Well before Ron Klain was named as the U.S. Ebola czar, the USG was urging the international community to confront the fact that the world is not ready for a deadly pandemic of any sort, much less one as daunting as Ebola.  Aware that Ebola alone could kill over 1 million people if international efforts fail, President Obama — joined by Secretary of State Kerry, Health and Human Services Secretary Burwell, Secretary of Defense Hagel, and his National Security Advisor Susan Rice — met on September 26 to discuss global health security with Ministers and experts from 44 nations, the World Bank, the UN World Health Organization (WHO), the UN Food and Agriculture Organization (FAO) and the World Organization for Animal Health (OIE). 

President Obama challenged participants that, “… it is unacceptable if, because of lack of preparedness and planning and global coordination, people are dying when they don’t have to.”  In his call to action, President Obama referenced not only Ebola, but many other deadly biologic threats from superbugs to terrorists seeking to use biological weapons.  He warned that, “in a world as interconnected as ours, outbreaks anywhere…have the potential to impact everybody, every nation.” [i] Political, financial, legal and regulatory changes to accelerate and facilitate private investment and international cooperation are now under discussion.        

The President and Cabinet members cited humanitarian, economic and security threats posed by global health disasters, which could easily dwarf the costs of terrorism. [ii] “Never has it been clearer that the world’s health security depends on paying attention to our weakest links,” HHS Secretary Sylvia Burwell said. [iii] Even the United States is unprepared.  The Inspector General of the Department of Homeland Security (DHS) has reported that DHS does not have adequate supplies of ready to use equipment and drugs or effective procedures in place to undertake critical operations during a pandemic.[iv]  Yet, the US is helping to lead the way forward globally.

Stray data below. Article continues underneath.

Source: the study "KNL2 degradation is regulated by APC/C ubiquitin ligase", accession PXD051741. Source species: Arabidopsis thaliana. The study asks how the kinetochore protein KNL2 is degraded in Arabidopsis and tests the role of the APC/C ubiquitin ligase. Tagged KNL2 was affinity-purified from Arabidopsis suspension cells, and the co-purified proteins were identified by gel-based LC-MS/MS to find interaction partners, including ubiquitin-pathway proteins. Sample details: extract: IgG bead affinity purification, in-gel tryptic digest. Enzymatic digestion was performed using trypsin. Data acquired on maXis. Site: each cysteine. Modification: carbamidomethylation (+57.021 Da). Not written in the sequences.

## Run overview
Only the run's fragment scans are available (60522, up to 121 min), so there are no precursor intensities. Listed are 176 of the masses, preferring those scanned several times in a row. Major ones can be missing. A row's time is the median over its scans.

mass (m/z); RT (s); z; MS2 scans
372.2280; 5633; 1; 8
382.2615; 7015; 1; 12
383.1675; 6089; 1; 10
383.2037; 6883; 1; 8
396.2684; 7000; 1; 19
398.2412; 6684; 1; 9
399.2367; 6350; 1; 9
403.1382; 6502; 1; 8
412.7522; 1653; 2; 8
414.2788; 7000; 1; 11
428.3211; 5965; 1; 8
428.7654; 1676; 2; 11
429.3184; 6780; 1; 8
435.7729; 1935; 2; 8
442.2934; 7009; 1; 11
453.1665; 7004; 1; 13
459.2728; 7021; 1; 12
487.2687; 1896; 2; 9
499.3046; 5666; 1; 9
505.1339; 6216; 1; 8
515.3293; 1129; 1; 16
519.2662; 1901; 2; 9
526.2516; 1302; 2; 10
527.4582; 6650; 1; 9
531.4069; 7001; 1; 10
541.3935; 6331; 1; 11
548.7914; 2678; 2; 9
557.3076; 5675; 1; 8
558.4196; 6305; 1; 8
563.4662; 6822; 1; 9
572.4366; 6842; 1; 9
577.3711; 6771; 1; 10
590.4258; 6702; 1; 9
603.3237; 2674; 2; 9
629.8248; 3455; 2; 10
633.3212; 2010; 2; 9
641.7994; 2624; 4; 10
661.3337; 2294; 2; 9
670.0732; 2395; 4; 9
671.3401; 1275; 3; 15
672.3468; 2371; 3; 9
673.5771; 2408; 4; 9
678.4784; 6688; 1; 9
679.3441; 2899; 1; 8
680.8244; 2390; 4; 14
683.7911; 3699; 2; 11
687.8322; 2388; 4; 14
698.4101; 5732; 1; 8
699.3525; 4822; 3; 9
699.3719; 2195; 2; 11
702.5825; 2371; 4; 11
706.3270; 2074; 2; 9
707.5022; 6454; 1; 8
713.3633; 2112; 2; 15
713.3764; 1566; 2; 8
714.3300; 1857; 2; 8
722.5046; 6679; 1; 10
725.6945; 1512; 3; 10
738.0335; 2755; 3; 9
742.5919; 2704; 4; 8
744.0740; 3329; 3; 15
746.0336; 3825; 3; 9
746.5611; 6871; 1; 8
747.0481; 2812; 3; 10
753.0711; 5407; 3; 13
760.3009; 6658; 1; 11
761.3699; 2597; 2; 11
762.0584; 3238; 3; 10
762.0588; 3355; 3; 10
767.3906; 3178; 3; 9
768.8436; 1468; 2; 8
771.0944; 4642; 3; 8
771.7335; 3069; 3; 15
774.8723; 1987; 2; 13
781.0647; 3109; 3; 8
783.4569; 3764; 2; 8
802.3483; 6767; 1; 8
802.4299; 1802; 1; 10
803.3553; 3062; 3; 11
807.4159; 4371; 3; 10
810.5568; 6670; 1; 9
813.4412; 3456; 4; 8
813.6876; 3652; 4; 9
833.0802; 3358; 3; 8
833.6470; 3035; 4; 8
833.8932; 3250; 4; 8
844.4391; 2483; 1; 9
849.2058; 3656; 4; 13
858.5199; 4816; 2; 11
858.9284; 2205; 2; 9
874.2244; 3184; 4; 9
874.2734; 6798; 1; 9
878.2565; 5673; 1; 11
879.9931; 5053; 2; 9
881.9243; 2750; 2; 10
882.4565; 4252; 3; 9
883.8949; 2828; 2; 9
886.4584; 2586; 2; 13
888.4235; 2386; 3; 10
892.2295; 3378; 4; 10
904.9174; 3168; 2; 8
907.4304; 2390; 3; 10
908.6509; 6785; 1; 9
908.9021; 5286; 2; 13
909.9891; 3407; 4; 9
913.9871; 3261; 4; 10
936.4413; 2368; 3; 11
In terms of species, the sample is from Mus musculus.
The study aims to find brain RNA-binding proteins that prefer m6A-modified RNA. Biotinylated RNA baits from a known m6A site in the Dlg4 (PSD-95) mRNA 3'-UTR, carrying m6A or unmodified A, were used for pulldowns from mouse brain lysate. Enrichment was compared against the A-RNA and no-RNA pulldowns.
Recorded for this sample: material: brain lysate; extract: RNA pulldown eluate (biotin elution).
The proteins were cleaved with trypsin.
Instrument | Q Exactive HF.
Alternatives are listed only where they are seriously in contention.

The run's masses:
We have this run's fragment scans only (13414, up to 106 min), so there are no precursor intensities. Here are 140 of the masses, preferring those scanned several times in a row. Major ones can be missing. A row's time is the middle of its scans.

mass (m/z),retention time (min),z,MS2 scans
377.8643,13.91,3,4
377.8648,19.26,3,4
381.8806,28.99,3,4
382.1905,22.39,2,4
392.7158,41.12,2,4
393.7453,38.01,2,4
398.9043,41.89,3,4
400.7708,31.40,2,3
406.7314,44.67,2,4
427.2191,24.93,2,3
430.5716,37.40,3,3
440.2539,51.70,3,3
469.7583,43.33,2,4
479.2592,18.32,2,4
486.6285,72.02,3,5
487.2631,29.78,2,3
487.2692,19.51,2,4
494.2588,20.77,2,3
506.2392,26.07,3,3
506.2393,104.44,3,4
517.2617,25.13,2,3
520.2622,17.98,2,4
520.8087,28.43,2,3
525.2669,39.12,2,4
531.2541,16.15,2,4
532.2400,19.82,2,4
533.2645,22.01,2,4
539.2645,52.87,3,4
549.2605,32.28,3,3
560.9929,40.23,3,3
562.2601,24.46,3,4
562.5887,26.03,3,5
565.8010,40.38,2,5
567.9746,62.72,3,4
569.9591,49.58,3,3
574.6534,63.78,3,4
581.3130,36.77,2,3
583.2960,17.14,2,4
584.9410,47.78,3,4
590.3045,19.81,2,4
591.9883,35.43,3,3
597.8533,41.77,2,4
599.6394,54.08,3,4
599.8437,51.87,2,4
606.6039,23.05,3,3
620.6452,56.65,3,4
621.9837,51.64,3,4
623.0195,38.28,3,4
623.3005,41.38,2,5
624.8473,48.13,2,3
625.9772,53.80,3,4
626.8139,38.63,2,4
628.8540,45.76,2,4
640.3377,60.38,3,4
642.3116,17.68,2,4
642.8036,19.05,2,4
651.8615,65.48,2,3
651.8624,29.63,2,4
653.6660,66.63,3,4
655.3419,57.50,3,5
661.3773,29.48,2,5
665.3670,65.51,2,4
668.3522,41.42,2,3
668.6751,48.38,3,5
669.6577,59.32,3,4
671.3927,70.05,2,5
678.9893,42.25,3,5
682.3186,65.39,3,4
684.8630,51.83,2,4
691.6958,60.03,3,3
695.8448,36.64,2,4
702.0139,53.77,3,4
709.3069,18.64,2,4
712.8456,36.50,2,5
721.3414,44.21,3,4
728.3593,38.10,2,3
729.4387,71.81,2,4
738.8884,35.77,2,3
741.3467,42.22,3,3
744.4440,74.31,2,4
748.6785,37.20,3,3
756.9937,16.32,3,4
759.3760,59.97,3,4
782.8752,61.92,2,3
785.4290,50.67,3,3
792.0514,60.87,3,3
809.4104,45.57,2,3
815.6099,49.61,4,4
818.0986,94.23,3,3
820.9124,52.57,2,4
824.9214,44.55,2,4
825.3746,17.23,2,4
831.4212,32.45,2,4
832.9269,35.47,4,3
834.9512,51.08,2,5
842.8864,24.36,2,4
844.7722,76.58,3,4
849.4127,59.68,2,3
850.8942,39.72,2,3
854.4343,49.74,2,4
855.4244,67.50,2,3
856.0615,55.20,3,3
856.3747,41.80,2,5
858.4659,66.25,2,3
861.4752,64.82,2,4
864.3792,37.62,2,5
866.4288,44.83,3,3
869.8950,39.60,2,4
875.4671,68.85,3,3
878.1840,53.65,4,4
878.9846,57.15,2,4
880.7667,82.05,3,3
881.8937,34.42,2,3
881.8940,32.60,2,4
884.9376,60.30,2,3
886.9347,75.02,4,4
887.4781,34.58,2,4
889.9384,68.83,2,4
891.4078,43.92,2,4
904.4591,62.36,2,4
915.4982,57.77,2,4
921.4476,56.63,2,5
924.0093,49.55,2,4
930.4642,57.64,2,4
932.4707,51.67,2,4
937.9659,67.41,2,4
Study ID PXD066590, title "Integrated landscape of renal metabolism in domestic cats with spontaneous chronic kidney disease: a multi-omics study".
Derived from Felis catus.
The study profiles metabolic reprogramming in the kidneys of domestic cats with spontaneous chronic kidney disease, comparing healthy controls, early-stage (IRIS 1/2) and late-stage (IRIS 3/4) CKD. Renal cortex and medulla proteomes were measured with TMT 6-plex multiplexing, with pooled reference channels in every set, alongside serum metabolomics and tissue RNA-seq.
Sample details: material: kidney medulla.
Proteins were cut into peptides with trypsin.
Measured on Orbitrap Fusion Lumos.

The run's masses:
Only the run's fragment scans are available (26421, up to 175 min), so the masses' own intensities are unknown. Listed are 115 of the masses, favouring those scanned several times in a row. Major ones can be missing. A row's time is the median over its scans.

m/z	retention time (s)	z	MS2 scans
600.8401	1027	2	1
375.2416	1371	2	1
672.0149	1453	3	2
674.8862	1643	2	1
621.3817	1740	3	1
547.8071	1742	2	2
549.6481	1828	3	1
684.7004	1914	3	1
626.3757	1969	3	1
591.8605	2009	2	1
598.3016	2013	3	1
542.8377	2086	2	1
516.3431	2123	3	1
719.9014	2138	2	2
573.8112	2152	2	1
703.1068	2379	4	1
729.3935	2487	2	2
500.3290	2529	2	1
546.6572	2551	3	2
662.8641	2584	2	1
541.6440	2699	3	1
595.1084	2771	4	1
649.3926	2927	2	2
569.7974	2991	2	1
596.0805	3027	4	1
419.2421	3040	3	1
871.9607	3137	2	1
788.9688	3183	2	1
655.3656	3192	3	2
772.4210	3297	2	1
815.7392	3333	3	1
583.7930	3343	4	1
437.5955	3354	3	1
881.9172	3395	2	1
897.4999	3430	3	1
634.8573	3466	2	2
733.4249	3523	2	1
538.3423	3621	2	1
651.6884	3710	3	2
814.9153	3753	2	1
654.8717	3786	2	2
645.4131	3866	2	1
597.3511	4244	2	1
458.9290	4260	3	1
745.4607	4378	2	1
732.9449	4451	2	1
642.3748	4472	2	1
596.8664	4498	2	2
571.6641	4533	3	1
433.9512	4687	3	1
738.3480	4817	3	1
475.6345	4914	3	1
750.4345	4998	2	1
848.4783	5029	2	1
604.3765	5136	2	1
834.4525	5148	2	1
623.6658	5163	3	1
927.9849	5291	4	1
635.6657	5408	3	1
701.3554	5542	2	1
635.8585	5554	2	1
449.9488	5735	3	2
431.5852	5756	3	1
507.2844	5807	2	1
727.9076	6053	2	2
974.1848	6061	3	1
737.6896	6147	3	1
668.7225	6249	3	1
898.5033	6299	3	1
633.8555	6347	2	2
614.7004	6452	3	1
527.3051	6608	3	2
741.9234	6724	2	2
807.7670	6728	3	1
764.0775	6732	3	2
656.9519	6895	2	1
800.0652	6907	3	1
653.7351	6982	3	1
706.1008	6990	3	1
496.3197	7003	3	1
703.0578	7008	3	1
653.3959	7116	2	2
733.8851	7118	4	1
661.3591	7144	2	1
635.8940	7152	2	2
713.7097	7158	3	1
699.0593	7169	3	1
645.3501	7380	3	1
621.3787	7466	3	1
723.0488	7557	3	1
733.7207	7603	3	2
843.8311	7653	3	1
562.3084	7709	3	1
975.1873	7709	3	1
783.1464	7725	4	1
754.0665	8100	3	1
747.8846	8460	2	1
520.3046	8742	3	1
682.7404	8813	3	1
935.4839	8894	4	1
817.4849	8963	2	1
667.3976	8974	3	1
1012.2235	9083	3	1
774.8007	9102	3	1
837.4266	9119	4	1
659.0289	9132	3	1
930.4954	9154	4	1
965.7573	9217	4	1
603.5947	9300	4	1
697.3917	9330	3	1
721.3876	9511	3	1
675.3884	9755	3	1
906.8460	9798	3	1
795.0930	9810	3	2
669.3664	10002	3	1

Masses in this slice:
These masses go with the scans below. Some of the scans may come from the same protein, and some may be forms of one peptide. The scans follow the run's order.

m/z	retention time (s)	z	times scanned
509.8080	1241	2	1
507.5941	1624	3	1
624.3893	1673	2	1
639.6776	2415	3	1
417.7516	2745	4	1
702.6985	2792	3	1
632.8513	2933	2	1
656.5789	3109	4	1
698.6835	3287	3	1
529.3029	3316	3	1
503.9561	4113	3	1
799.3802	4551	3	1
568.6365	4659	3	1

“Together, our countries have made over 100 commitments both to strengthen our own security and to work with each other to strengthen the security of all countries’ public health systems,” the President said.  These commitments address 11 “Lines of Action” [v] which focus on making progress within five years to combat anti-microbial resistance, improve biosecurity, prevent animal-to-human disease transmission, ensure effective immunization systems, accelerate detection, diagnosis and information-sharing regarding public health threats and to develop work force competencies and emergency facilities, procedures and relevant policy and legal structures. Going forward, 10 countries have agreed to serve on the GHSA Steering Group.  Chaired by Finland in 2015, it includes Canada, Chile, Finland, India, Indonesia, Italy, Kenya, the Kingdom of Saudi Arabia, the Republic of Korea, the United States and international organizations.

The private sector can and must play a key role in developing, producing and supplying medicines, medical devices and technologies, health information systems, protective gear, disinfectants, management systems, waste disposal technologies, etc.  As these efforts ramp up over the next 5 years, substantial new resources and incentives (public, philanthropic and private) will flow into these activities — and efforts to strengthen health systems —  worldwide.  Laws, regulations and procedures will change to enable more effective action and investment and the private sector will want to engage vigorously in the process.